Now here's the cool part about how the log-periodic antenna radiates. Suppose that I decrease the carrier frequency such that element #7 is now a half-wavelength long. Elements #6 through #8 now become the active elements, and elements #1 through #5 become the transmission region. (Remember that wavelength is the speed of light divided by the carrier frequency, so wavelength is inversely proportional to frequency.) In fact, I can decrease the carrier frequency until element #8 becomes a half-wavelength. After that, the antenna will not radiate effectively. Alternatively, I can increase the carrier frequency until element #1 becomes a half-wavelength. In other words, the active region shifts from the right-side of the log-periodic array (element #8) to the left side (element #1) as I increase the carrier frequency. The antenna's frequency of operation is limited by the lengths of elements #1 and #8 with the maximum frequency of operation occurring when element #1 is half a wavelength long. Of course, the voltage to standing wave ratio (VSWR) varies periodically with frequency. Typically, VSWRs of 2:1 or less are considered good. If a log-periodic antenna has VSWRs > 2:1 for some frequencies, this can be remedied by increasing the number of elements. This reduces the transition range in distance between elements.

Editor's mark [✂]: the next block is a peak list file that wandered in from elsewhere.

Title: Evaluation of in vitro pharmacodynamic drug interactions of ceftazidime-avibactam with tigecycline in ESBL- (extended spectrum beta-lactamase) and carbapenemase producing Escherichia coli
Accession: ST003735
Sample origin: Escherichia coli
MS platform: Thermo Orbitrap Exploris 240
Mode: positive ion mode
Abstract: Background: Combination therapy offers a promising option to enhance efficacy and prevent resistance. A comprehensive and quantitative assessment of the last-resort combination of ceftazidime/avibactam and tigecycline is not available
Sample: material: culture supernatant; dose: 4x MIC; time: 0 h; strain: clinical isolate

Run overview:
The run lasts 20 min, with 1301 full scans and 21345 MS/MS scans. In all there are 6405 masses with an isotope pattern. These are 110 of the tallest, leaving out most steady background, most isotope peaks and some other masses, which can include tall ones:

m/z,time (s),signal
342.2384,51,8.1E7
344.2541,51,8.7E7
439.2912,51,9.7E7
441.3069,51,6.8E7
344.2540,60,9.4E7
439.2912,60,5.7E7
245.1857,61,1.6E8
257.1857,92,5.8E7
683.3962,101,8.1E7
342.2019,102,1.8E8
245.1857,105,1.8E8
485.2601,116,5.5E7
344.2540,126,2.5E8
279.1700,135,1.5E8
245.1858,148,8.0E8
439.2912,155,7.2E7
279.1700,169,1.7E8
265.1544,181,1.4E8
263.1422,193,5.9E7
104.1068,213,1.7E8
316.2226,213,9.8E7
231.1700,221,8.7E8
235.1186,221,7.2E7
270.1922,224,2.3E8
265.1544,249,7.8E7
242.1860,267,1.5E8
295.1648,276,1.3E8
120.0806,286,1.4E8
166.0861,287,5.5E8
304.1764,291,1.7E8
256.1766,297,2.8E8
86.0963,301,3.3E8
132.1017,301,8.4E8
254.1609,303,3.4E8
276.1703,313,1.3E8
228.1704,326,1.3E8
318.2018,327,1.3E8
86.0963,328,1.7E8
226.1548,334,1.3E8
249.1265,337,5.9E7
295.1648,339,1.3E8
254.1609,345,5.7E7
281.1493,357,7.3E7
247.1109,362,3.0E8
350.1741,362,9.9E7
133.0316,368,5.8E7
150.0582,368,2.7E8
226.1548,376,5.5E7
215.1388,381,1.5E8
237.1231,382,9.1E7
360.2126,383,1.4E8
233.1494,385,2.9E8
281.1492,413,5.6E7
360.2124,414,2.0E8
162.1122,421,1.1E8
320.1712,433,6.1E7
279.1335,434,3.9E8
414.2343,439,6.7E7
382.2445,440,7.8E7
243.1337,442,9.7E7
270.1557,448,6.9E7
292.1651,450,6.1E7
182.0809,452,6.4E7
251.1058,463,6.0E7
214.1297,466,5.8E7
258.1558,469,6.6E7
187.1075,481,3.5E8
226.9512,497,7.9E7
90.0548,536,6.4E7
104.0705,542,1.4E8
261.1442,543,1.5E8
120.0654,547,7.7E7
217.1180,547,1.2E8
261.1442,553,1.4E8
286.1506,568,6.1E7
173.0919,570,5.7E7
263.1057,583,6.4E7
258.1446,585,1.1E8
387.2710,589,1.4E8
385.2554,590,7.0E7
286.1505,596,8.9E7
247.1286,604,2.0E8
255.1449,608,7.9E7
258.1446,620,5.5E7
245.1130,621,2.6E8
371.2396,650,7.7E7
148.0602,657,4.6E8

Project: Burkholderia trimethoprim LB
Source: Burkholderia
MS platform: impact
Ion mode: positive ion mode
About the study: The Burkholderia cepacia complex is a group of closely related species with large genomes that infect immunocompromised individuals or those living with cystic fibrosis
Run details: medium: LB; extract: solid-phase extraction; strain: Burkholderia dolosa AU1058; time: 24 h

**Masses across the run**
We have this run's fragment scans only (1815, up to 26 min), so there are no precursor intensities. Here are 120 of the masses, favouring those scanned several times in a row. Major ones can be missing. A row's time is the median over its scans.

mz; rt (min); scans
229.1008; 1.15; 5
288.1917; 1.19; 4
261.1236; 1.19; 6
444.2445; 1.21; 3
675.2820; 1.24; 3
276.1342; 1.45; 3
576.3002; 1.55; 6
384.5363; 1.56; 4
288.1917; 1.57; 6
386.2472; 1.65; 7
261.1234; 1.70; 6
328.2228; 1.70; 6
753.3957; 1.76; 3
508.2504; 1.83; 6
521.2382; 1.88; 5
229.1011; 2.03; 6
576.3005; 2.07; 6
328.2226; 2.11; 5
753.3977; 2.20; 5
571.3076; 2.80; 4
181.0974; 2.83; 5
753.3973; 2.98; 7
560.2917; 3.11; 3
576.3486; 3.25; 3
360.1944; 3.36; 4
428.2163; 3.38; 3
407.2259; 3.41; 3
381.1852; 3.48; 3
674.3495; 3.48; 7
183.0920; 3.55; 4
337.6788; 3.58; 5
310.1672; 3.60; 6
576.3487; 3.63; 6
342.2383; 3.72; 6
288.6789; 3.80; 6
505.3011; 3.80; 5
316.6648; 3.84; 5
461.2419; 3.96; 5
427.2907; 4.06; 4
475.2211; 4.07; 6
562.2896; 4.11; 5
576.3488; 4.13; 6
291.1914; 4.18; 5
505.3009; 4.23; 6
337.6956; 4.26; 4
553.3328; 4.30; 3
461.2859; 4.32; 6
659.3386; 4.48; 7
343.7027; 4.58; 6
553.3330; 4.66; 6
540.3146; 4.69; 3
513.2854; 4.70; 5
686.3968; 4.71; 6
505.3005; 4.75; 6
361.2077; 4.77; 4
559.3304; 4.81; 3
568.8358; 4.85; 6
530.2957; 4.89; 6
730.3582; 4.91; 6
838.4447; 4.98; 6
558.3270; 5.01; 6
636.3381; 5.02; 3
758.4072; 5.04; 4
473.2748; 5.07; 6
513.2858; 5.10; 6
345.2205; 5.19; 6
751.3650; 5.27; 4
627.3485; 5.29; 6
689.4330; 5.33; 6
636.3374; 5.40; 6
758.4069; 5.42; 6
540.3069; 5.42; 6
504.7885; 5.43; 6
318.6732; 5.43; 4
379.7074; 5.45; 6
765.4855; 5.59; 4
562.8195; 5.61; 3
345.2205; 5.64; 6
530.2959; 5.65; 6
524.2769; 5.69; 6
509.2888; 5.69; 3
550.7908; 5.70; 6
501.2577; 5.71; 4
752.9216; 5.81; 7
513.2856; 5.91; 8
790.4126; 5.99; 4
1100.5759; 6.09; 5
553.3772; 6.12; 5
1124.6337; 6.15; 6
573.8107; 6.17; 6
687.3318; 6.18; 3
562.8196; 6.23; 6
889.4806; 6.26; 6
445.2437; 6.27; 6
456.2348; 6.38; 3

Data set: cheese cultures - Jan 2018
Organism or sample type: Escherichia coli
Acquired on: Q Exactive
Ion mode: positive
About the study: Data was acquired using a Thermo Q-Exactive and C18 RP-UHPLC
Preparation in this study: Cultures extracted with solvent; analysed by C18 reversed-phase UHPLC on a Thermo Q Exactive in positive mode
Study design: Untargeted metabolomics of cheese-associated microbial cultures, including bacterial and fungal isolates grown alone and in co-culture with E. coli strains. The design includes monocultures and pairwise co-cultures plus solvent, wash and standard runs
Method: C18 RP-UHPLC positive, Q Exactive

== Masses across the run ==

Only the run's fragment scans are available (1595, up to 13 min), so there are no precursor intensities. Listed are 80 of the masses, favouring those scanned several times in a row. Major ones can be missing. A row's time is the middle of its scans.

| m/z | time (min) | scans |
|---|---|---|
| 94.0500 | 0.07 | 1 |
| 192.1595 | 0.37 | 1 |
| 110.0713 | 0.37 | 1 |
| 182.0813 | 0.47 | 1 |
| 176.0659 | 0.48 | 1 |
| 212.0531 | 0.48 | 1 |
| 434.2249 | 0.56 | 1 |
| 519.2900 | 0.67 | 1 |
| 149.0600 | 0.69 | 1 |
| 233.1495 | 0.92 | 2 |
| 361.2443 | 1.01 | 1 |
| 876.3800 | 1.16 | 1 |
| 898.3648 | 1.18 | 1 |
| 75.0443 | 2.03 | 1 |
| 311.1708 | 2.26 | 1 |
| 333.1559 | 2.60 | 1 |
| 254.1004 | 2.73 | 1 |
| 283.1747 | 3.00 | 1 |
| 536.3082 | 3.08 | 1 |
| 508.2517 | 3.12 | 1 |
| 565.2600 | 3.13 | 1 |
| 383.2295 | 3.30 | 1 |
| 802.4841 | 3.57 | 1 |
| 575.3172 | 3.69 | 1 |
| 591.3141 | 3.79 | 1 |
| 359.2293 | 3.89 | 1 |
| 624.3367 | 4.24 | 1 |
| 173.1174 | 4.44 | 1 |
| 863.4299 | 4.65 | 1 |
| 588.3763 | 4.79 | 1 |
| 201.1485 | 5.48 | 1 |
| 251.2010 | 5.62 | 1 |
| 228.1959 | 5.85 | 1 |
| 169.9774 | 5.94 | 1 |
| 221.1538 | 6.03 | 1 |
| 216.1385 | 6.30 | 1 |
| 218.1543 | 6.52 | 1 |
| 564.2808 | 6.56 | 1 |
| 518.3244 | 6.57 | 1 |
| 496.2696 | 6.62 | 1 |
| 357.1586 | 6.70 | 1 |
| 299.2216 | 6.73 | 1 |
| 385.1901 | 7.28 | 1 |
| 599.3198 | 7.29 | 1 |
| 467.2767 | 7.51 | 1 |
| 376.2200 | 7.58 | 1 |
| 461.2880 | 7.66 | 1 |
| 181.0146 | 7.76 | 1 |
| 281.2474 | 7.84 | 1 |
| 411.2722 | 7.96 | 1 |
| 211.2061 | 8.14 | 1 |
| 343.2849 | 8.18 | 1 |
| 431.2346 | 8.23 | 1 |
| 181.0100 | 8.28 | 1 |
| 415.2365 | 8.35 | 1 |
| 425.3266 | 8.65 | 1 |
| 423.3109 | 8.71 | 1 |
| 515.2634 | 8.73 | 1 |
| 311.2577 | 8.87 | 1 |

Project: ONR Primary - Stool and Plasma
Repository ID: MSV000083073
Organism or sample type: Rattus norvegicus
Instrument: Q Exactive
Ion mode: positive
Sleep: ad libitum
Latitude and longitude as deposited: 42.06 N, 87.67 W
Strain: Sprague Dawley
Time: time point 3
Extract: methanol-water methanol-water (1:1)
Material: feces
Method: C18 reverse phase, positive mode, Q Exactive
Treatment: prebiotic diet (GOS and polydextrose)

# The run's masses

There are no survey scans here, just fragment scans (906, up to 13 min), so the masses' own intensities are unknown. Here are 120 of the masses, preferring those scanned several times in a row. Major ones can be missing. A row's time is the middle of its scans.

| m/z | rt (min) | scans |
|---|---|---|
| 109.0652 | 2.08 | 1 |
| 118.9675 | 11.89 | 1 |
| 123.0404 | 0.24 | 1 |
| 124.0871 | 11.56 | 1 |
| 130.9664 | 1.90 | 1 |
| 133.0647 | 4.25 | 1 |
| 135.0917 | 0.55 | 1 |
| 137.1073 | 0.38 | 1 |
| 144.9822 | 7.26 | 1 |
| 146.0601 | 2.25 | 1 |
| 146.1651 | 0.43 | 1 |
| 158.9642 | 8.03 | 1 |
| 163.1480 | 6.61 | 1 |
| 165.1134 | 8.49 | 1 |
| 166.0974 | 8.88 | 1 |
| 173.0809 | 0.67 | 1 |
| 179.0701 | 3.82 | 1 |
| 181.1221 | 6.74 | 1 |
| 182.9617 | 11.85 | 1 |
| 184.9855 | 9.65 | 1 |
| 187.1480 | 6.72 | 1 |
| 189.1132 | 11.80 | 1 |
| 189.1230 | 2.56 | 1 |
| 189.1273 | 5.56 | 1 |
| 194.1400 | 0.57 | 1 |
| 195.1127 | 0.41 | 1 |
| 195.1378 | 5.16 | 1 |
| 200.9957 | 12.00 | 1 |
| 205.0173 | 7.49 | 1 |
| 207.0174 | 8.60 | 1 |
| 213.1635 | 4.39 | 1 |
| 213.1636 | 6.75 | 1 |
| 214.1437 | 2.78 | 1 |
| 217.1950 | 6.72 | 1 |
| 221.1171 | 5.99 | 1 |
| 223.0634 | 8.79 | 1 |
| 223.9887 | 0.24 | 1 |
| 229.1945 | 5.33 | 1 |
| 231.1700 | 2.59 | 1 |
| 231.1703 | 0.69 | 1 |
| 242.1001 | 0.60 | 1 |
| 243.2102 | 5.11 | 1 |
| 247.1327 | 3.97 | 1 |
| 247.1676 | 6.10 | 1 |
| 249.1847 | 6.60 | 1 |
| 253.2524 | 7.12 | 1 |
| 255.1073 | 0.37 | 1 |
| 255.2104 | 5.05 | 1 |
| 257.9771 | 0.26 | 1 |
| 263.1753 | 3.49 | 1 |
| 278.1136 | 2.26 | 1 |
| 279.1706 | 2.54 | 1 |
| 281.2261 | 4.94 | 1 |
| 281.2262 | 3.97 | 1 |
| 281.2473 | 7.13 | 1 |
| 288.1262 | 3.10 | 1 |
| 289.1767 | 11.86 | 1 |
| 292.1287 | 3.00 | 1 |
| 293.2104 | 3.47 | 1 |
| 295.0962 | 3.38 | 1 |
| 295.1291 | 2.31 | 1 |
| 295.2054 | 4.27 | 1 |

In my own research, though, I'll likely use a printed planar broadband antenna, as wire antennas take a lot of space. It is possible to design and build a printed circuit log-periodic antenna, so I will consider designing such an antenna. However, it is too early for me to finalize what antenna(s) I will use for my next anti-jamming antenna array. I plan on it later this Fall, and I am currently in the proposal / planning stage to define what remaining research I will do to write my PhD thesis and to complete my PhD.


Jonathan Becker
ECE PhD Candidate
Carnegie Mellon University

[1] J. D. Kraus. Antennas, 2nd ed. Electrical Engineering Series. McGraw-Hill Higher Education, 1988.

[2] C. Balanis. Antenna Theory: Analysis and Design. Wiley, 2012.